Saturday, March 31, 2012

Light Rye Bread

When I was growing up, I remember spending the night at Grandma and Grandpa's house. Many mornings, I would wake to the sound of Grandma humming in the kitchen. She was usually baking or cooking. She was the best cook. She made 'simple' foods, but they were awesome. One of my favorites was her homemade German Rye Bread. It was dark and crusty, with a chewy texture. It was dense and wonderful (and seedless!). It made a great buttered bread and also was a great vehicle for ham salad and liverwurst. It wasn't 'wimpy' and didn't crumble as you put your toppings on.

She stopped making it regularly when getting the bulk rye flour stopped making sense. I can remember buying her bread at a bakery near Cleveland that I would stop at when I visited my boyfriend's family called Michael's. They made Grandma's bread. Unfortunately, I don't have Grandma's recipe, so now I am on a quest. I haven't been able to find anything - most have the caraway seeds -yet, but as I enjoy bread, am willing to experiment.

I even found this little shop run by Mennonites, that in addition to having great prices on deli meat and cheese, also sells small packs of 'bulk' products for a good price. I stopped by on Friday and picked up a bag of Rye flour so that I could make a Light Rye recipe that I found on

I probably knew as soon as I saw the recipe name that it wouldn't be quite the same, but I wanted to give it a try. Even if it was light in color, if it fully delivered on flavor and texture, the color was of lesser worry to me. The bread has a great flavor, but the crumb is not quite dense enough or the crust quite chewy enough. Although, it did seem to be denser when it was cooled, versus eating it nearly hot from the oven. My daughter did say, 'no matter how you make this bread, it is always the best is really good' and my son said, 'the secret to good bread is to eat it warm'.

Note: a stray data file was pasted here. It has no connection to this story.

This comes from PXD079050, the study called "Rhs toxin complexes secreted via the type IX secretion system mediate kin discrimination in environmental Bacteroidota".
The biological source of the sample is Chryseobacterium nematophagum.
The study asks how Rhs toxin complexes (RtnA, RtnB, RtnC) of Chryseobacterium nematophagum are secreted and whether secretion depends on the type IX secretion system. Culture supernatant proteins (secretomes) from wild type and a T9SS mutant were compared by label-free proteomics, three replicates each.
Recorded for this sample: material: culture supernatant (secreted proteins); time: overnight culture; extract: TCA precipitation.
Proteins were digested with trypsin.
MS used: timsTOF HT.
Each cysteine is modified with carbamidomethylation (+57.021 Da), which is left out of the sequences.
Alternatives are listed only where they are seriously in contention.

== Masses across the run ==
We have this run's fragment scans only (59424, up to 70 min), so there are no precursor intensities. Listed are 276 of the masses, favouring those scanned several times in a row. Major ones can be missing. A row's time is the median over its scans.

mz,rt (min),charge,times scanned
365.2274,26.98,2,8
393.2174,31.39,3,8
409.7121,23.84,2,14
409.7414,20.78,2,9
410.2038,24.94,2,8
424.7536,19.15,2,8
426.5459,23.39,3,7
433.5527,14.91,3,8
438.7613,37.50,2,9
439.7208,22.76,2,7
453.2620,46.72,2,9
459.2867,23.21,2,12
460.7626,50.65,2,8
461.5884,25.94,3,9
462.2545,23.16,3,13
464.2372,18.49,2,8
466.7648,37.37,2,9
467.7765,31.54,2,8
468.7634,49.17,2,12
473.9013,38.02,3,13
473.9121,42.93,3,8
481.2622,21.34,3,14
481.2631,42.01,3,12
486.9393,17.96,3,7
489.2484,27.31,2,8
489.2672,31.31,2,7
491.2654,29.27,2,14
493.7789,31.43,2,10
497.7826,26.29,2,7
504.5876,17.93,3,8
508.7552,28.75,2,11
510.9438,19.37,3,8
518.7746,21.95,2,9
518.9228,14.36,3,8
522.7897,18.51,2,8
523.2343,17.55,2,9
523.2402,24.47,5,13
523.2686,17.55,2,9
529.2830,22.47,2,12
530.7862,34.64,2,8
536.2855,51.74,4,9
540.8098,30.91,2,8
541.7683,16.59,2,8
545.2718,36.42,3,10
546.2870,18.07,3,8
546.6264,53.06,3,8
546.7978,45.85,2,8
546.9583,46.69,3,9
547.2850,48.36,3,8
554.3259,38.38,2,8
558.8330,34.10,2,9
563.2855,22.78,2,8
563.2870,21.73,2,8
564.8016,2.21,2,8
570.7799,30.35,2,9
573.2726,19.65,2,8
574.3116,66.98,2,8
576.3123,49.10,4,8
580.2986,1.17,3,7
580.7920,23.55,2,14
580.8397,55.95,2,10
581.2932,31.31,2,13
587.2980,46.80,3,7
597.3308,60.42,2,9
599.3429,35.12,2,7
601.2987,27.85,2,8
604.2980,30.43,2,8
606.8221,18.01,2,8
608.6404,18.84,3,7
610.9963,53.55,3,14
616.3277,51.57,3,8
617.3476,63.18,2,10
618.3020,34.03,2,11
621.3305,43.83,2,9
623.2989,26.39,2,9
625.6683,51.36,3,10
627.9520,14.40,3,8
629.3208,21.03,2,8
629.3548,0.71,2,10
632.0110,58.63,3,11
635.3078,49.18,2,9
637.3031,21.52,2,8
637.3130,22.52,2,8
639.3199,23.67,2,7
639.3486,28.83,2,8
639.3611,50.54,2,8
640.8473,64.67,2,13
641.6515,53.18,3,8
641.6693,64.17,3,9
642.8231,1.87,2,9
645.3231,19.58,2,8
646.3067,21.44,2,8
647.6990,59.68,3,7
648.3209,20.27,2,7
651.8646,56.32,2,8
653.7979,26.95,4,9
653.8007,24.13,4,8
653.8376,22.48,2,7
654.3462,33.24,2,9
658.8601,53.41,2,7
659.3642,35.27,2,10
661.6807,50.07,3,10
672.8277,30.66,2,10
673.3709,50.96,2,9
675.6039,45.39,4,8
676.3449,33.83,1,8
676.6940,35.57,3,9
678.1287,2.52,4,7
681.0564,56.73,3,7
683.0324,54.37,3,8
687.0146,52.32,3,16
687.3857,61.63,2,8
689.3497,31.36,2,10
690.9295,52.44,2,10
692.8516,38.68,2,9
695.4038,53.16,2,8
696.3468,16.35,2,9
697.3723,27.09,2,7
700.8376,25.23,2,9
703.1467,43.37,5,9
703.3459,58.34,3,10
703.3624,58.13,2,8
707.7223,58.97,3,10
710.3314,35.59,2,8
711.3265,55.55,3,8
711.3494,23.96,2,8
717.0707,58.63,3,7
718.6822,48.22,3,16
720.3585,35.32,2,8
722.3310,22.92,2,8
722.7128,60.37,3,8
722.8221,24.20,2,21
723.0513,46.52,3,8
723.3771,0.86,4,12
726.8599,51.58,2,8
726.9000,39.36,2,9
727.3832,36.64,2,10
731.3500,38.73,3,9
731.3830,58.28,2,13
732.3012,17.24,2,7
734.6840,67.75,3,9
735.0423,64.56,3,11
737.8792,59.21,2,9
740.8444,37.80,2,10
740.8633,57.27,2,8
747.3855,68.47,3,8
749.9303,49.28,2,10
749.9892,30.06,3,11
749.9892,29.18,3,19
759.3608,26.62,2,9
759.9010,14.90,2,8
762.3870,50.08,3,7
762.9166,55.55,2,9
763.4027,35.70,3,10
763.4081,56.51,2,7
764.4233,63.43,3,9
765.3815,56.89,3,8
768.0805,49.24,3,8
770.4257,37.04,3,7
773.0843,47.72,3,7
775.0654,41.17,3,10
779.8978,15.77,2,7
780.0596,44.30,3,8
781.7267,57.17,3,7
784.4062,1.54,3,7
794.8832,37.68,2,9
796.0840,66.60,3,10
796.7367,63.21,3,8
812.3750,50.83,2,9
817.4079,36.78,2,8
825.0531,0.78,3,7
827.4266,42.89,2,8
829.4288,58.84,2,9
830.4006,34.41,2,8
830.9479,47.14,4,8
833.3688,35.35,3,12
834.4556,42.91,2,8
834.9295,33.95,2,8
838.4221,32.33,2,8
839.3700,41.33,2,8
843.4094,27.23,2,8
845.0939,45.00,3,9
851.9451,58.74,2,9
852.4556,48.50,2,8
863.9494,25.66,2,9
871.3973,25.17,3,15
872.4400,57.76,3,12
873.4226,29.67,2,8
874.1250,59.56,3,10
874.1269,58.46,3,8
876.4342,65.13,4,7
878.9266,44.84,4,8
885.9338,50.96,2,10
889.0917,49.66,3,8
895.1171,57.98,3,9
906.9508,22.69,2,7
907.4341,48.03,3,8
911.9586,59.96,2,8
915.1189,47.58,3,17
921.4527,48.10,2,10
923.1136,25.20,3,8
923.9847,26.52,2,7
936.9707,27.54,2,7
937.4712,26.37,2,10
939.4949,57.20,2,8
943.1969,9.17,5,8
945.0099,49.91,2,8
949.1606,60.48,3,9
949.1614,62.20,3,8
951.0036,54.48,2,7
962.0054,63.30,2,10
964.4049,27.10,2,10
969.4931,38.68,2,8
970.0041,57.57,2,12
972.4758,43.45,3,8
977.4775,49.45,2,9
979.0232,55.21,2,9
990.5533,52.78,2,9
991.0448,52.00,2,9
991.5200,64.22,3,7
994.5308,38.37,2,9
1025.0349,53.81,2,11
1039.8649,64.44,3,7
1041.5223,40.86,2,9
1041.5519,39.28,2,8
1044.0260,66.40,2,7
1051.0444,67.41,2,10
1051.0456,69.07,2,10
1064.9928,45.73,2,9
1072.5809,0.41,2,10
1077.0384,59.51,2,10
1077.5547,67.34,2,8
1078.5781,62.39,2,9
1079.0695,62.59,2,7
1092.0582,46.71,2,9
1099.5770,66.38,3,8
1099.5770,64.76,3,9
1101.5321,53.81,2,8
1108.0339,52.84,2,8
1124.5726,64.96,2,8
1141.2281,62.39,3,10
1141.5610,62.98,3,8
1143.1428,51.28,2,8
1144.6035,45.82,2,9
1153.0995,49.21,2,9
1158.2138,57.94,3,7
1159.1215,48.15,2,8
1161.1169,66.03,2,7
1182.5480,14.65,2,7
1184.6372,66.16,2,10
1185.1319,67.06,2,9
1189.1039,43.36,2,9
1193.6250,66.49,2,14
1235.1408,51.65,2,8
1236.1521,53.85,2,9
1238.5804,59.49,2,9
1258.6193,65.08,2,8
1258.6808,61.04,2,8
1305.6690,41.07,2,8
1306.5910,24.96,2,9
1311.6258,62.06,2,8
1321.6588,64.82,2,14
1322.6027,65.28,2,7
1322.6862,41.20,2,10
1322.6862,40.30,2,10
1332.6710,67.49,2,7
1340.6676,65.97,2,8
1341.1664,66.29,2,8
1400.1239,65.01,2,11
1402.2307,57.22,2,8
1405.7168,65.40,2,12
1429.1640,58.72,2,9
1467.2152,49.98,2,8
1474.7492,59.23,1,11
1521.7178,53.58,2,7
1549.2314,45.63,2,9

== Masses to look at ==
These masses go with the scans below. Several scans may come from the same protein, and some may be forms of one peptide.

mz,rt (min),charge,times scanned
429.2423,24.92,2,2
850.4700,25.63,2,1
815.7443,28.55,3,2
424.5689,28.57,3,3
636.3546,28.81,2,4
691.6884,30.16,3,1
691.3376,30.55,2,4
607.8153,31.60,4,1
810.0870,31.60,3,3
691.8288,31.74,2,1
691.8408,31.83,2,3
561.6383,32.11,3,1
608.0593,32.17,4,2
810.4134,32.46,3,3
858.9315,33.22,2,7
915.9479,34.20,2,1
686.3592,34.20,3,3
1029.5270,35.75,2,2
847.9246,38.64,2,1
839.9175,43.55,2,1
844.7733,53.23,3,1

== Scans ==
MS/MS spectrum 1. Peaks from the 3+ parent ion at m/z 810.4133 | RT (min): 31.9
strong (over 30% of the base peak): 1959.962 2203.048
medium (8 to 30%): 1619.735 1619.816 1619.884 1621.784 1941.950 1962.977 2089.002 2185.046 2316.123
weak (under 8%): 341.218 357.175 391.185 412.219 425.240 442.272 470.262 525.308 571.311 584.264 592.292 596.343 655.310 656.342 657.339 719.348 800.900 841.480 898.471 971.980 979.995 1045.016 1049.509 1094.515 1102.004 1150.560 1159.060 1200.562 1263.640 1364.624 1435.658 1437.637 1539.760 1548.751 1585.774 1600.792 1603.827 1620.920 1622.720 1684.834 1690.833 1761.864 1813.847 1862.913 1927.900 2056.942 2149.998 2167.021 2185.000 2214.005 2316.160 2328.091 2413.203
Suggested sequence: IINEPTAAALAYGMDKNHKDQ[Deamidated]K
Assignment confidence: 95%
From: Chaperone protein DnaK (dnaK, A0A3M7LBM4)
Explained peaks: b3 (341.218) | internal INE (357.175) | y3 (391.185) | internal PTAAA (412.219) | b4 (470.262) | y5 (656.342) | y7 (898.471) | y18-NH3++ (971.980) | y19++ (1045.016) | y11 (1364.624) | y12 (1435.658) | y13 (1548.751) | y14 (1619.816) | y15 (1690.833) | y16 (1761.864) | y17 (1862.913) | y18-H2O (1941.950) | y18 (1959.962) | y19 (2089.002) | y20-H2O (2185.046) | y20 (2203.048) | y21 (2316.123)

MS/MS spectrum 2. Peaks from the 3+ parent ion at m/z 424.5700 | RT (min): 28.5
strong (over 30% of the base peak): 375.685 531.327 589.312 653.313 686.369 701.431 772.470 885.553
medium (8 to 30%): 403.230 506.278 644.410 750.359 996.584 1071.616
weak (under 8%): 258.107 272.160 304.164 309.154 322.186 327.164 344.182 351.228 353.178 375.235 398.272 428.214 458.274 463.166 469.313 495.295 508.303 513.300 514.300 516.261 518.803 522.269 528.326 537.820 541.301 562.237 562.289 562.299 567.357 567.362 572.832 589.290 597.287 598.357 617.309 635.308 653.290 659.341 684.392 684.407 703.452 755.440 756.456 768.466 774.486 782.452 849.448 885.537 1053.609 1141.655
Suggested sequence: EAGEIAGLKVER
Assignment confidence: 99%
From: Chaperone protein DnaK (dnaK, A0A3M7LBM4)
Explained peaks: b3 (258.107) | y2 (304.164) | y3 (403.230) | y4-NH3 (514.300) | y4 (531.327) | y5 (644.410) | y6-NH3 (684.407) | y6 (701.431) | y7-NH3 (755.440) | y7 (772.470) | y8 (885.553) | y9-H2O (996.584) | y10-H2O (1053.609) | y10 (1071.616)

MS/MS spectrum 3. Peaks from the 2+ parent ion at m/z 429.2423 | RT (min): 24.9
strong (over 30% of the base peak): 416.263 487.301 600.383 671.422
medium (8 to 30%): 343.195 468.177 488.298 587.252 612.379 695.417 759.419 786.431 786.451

Light Rye Bread

2 packages active dry yeast
2 1/2 cups warm water
2/3 cup molasses
5 cups bread flour
2 cups rye flour
1 tablespoon salt
1/4 cup vegetable oil
1/4 cup unsweetened cocoa powder

1. Dissolve the yeast in warm water with the molasses. Put mixture into large metal bowl.
2. Add salt, vegetable oil, cocoa powder, rye flour and 2 c of the bread flour, mixing after each addition with a wooden spoon.
3. Add more bread flour, a cup at a time, until the dough is not sticky and is hard to stir. Spread your surface with 1/2 c flour and put the dough on the surface.
4. Knead the dough, adding additional bread flour into the dough until it reaches the right consistency. Need for 5-7 minutes, or until the dough is smooth and elastic.
5. Pour some vegetable oil into a large bowl and turn the dough to coat. Cover witha damp cloth and let rise at room temperature until it has about doubled in size. Around 1 1/2 hours.
6. Gently press down dough to release some air. Knead the dough a few turns and then divide it into two with a sharp knife.
7. Shape each half into a loaf.
8. Place onto flat baking sheet sprinkled with corn meal and cover with damp cloth.
9. Let rise again, until it has risen by about 1/2 above its original volume, about 40 minutes.
10. Place in a preheated 350 oven. Mist the dough with a little water for the first 10 minutes of baking. Bake for 40 - 50 minutes, or until done. Bread will sound hollow when tapped.

(still warm)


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